Danijela Jokic Vaislay

how to overcome the impostor syndrome

The term impostor syndrome was coined by American psychologists Pauline Clance and Suzanne Imes, who published an article called “The Imposter Phenomenon in High Achieving Women: Dynamics and Therapeutic Intervention” in the 1978 journal Psychotherapy: Theory, Research & Practice. 

“The term “impostor phenomenon” is used to designate an internal experience of intellectual phoniness that appears to be particularly prevalent and intense among a select sample of high achieving women…. Despite outstanding academic and professional accomplishments, women who experience the impostor phenomenon persist in believing that they are really not bright and have fooled anyone who thinks otherwise. Numerous achievements, which one might expect to provide ample objective evidence of superior intellectual functioning, do not appear to affect the impostor belief.” (as quoted in Merriam-Webster)

Cambridge dictionary defines the imposter syndrome as: the feeling that your achievements are not real or that you do not deserve praise or success”.

From the definition of the impostor syndrome, we can see that it stems from low self worth (“the feeling that your achievements are not real or that you do not deserve praise or success”) and persistent self doubt: “the impostor phenomenon persist in believing that they are really not bright and have fooled anyone who thinks otherwise”).  

Many women, who were applying for my life coaching program struggled with the imposter syndrome, due to low self worth. Among them were very successful women, holding CFO and CEO positions, and prestigious international MBA degrees, Phd degrees, masters degrees, and even Oxford degree. 

Regardless of all the certifications and degrees obtained, and all the success they’ve achieved, these women were feeling “like a fraud”, believing their success was underserved (‘just a pure luck’), and were constantly doubting themselves, and fearing that thy will commit a mistake, do something wrong, or their lack of knowledge and skills will somehow someday be ‘revealed’ and they will be seen for who their truly are (‘an impostor”). 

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Impostor syndrome is rooted in low self worth, accompanied by subconscious limiting beliefs of not being worthy of success, recognition, and high pay, and not ‘being enough’.

In my coaching practice it was common to see women who were struggling with the impostor syndrome unconsciously trying to compensate their low self worth by obtaining one prestigious degree and/or certification after another.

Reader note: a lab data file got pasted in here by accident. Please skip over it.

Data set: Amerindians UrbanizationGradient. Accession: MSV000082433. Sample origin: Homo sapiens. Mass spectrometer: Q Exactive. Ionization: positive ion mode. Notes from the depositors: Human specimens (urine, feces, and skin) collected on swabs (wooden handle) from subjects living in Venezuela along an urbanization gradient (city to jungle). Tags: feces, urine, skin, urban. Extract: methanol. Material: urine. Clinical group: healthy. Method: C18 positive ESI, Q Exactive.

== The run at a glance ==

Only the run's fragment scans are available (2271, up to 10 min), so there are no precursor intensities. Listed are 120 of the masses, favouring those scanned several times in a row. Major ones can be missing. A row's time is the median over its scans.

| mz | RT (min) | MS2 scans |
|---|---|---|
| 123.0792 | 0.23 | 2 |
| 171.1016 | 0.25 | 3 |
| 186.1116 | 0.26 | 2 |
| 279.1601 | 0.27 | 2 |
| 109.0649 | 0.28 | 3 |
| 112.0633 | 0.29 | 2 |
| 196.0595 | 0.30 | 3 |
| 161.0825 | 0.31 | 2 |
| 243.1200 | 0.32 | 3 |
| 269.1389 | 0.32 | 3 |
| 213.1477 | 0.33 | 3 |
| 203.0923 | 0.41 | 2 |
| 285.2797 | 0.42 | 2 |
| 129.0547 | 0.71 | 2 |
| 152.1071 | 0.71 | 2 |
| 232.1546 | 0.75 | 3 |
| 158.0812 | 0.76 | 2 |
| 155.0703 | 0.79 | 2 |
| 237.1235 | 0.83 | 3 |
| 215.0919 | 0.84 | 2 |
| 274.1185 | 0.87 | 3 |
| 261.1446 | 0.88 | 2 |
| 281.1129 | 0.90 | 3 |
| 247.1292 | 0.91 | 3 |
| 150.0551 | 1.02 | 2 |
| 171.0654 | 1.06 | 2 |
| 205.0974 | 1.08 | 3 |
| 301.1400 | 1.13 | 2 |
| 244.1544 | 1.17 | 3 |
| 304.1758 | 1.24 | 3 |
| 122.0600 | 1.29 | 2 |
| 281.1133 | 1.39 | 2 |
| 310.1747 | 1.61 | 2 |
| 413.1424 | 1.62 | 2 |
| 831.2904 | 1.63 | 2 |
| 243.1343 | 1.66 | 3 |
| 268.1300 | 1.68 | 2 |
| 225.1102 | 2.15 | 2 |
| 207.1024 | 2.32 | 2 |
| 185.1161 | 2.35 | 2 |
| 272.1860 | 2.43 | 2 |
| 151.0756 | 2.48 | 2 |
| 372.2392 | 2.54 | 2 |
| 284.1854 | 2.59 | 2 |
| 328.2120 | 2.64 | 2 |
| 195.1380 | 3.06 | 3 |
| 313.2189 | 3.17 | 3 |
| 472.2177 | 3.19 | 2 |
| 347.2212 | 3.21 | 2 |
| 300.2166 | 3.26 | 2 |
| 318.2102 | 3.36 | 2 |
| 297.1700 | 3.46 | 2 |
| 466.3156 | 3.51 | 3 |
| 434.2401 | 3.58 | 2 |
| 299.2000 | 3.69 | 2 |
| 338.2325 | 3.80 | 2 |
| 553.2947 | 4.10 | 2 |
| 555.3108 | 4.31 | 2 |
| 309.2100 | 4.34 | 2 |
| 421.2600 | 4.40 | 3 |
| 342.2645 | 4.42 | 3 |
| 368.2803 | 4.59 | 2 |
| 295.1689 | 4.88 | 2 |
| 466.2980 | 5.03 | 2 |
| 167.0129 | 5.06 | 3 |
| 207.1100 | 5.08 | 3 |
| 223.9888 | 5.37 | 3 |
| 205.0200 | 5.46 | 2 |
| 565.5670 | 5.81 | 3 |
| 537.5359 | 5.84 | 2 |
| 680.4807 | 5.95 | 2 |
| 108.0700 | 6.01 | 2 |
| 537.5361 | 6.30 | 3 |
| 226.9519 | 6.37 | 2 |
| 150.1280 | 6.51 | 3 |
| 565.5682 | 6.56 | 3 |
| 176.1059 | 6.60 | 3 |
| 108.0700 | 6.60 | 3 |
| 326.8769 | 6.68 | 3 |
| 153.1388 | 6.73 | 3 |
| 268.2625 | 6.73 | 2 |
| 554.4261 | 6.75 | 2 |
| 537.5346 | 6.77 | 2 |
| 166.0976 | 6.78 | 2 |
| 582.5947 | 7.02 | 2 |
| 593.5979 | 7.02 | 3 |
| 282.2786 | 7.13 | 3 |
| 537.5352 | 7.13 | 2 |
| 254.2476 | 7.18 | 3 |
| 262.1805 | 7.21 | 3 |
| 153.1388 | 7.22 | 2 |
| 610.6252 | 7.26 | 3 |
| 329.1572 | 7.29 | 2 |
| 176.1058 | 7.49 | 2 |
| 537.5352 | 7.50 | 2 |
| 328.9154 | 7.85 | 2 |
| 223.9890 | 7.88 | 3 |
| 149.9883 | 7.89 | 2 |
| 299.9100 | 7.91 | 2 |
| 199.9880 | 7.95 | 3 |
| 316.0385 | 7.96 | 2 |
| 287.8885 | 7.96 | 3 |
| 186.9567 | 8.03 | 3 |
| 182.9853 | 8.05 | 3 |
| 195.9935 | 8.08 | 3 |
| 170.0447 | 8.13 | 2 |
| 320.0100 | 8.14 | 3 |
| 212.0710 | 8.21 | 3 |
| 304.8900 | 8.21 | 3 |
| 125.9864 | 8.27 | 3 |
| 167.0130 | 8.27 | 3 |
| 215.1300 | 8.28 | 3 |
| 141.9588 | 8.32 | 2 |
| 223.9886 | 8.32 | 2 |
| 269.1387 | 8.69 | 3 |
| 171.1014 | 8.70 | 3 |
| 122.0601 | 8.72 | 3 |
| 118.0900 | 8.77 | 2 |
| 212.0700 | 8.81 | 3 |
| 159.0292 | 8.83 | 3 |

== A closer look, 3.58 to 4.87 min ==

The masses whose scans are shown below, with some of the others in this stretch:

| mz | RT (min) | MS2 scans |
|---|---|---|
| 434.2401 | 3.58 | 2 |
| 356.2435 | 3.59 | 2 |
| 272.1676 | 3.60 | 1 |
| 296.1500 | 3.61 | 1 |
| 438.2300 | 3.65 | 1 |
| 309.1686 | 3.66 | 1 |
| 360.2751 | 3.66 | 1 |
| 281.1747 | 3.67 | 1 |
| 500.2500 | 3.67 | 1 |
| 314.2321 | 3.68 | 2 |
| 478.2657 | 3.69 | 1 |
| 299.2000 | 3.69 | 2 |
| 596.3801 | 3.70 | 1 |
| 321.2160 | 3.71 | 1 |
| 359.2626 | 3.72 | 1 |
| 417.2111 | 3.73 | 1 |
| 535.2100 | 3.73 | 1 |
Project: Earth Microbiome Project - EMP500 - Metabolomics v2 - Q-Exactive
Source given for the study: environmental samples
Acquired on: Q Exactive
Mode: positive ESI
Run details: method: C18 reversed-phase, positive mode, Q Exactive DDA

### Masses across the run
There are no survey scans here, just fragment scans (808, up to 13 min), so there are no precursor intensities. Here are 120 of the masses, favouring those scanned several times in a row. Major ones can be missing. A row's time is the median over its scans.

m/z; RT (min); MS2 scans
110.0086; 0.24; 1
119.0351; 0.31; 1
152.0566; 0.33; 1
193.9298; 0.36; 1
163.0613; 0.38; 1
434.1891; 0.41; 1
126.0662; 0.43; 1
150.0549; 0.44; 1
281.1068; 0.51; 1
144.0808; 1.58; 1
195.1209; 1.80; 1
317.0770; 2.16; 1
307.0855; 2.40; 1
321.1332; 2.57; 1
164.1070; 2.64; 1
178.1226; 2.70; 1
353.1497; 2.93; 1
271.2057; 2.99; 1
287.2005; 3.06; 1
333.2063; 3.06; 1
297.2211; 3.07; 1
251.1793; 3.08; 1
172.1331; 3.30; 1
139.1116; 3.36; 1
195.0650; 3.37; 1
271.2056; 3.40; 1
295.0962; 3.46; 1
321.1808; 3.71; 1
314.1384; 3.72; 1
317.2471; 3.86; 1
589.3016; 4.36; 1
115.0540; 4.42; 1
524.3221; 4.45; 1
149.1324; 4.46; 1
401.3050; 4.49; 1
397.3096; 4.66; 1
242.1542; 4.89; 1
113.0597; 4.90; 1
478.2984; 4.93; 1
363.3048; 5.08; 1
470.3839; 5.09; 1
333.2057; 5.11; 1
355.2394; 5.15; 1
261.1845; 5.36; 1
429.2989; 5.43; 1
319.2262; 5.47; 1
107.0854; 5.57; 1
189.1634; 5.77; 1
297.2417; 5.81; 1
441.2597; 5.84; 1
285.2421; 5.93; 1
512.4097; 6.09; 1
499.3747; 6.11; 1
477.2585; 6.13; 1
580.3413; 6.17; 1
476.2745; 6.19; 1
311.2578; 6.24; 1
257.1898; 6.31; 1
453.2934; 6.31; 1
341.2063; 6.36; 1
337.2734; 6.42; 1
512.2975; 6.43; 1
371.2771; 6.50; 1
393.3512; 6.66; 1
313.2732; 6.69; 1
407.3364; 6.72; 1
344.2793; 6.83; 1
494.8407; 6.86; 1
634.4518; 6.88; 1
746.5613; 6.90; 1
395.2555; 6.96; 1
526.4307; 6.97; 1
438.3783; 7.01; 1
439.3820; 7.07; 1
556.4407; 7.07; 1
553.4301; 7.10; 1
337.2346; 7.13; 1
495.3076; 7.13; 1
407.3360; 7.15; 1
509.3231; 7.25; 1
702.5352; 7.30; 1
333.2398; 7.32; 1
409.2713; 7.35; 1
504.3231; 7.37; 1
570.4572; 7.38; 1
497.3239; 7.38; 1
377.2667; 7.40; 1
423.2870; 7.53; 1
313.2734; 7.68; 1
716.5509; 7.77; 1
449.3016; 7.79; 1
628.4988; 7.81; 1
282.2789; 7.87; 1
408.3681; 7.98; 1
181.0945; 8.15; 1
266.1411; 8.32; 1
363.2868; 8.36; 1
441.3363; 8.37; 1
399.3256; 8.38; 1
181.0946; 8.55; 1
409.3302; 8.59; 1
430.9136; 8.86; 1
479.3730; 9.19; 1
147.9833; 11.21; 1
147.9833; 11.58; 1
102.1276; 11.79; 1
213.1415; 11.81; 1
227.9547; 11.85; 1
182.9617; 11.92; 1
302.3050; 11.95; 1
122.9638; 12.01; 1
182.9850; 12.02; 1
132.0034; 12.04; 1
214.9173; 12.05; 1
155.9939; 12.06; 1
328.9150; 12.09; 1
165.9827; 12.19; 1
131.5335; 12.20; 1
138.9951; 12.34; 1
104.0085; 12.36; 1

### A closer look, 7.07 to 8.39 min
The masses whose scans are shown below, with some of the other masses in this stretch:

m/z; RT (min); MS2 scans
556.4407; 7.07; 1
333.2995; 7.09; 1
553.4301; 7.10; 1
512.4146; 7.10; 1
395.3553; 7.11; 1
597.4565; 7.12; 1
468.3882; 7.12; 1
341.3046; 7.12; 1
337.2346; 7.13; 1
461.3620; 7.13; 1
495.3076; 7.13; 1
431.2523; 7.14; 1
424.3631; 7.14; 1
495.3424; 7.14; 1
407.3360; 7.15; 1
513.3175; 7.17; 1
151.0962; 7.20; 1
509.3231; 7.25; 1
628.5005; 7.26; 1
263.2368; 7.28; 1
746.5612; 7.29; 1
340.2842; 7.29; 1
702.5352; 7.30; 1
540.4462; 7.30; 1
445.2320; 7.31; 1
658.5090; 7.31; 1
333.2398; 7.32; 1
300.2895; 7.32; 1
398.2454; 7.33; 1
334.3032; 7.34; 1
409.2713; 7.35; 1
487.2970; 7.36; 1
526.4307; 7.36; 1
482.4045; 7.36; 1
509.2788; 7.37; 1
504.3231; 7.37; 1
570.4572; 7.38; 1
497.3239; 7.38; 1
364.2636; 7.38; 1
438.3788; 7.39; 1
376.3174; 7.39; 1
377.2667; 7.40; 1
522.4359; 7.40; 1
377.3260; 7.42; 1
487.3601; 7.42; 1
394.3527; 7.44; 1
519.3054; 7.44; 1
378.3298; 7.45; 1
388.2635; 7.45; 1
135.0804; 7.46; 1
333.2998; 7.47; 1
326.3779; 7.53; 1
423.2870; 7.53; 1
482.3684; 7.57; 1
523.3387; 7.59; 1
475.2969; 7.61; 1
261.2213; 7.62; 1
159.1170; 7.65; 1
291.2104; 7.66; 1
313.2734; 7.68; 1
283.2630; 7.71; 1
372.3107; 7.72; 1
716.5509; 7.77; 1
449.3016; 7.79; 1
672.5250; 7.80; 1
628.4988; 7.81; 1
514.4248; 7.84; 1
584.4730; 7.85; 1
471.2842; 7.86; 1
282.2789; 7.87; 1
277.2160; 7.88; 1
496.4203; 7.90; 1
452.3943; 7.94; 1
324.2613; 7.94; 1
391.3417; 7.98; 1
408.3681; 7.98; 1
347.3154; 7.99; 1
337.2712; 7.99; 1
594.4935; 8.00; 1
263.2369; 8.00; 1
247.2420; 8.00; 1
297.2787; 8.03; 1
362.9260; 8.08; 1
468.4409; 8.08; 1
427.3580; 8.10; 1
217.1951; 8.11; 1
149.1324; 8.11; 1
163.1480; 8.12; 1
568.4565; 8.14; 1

As a degree or certification is not and cannot be the genuine source of our worth, it can only temporary give us the feeling of ‘deservingness’ and being ‘enough’ but sooner or later, these feelings start to fade away and person again starts feeling unworthy and ‘like a fraud’. Which then urges the person to obtain another, more prestigious and more expensive certification or degree, in order to (temporarily) feel more worthy, and the cycle of unworthiness continuous.

There is nothing wrong in obtaining certifications and prestigious degrees, of course, if we can afford it, and we have a desire to learn and obtain new degrees, new professional skills, or new professional certifications. But, if we are doing it in order to compensate our low self worth, we are doing it for the wrong reason, as no matter how prestigious or expensive new degree, diploma, or certificate we obtain, it will make us only temporarily feel more worthy.

The most important step in overcoming the impostor syndrome is increasing self worth and reprogramming limiting beliefs of not being (good) enough. Working with a good life coach or a therapist can be really helpful in this process! I also wholeheartedly suggest reading my book

Self Worth – Women’s Guide To Increasing Self Worth, Self Respect, and Self Confidence’  (you can order it in Kindle or paperback version on Amazon). 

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Self empowerment and reflecting back on how much work, effort, money and time you’ve invested in everything that you’ve achieved so far is also very important step in overcoming the impostor syndrome. I would highly suggest writing the list of your achievements, talents, and skills and reading it every single time that you feel unworthy or like a ‘fraud’.

Write down the list of your achievements. Include all of your achievements, such as certifications obtained, awards that you won, your creative work, promotions, degrees, publications, articles published, work projects you successfully completed, your business(es), lectures or speeches you gave, skills you have gained…

Once you’re done, take some time to reflect on everything you’ve accomplished, created, learned, and mastered.

Take a look at your achievements list and calculate (at least approximately) how much time and money it took to obtain all of your degrees and certifications.

Then, calculate (at least approximately) how much money did you spend to buy all the books you’ve read so far, to pay for all the seminars, retreats, masterminds, lectures, coaching, and workshops that you invested in so far. Then, calculate how much time it took to read, listen, practice, or attend all of these things.

Then, calculate how much money and time did you spend in order to be able to do the work that you’re doing today (total number of years and financial cost of your education and certifications, learning, training, practicing…)? Take some time to reflect on your answers: 

Was everything you have acomplished so far just the 'pure' luck? How hard did you work and how much you have sacrificed to get to the palce you are today? How worthy that makes one hour of your time at your workplace or while working with/for your clients?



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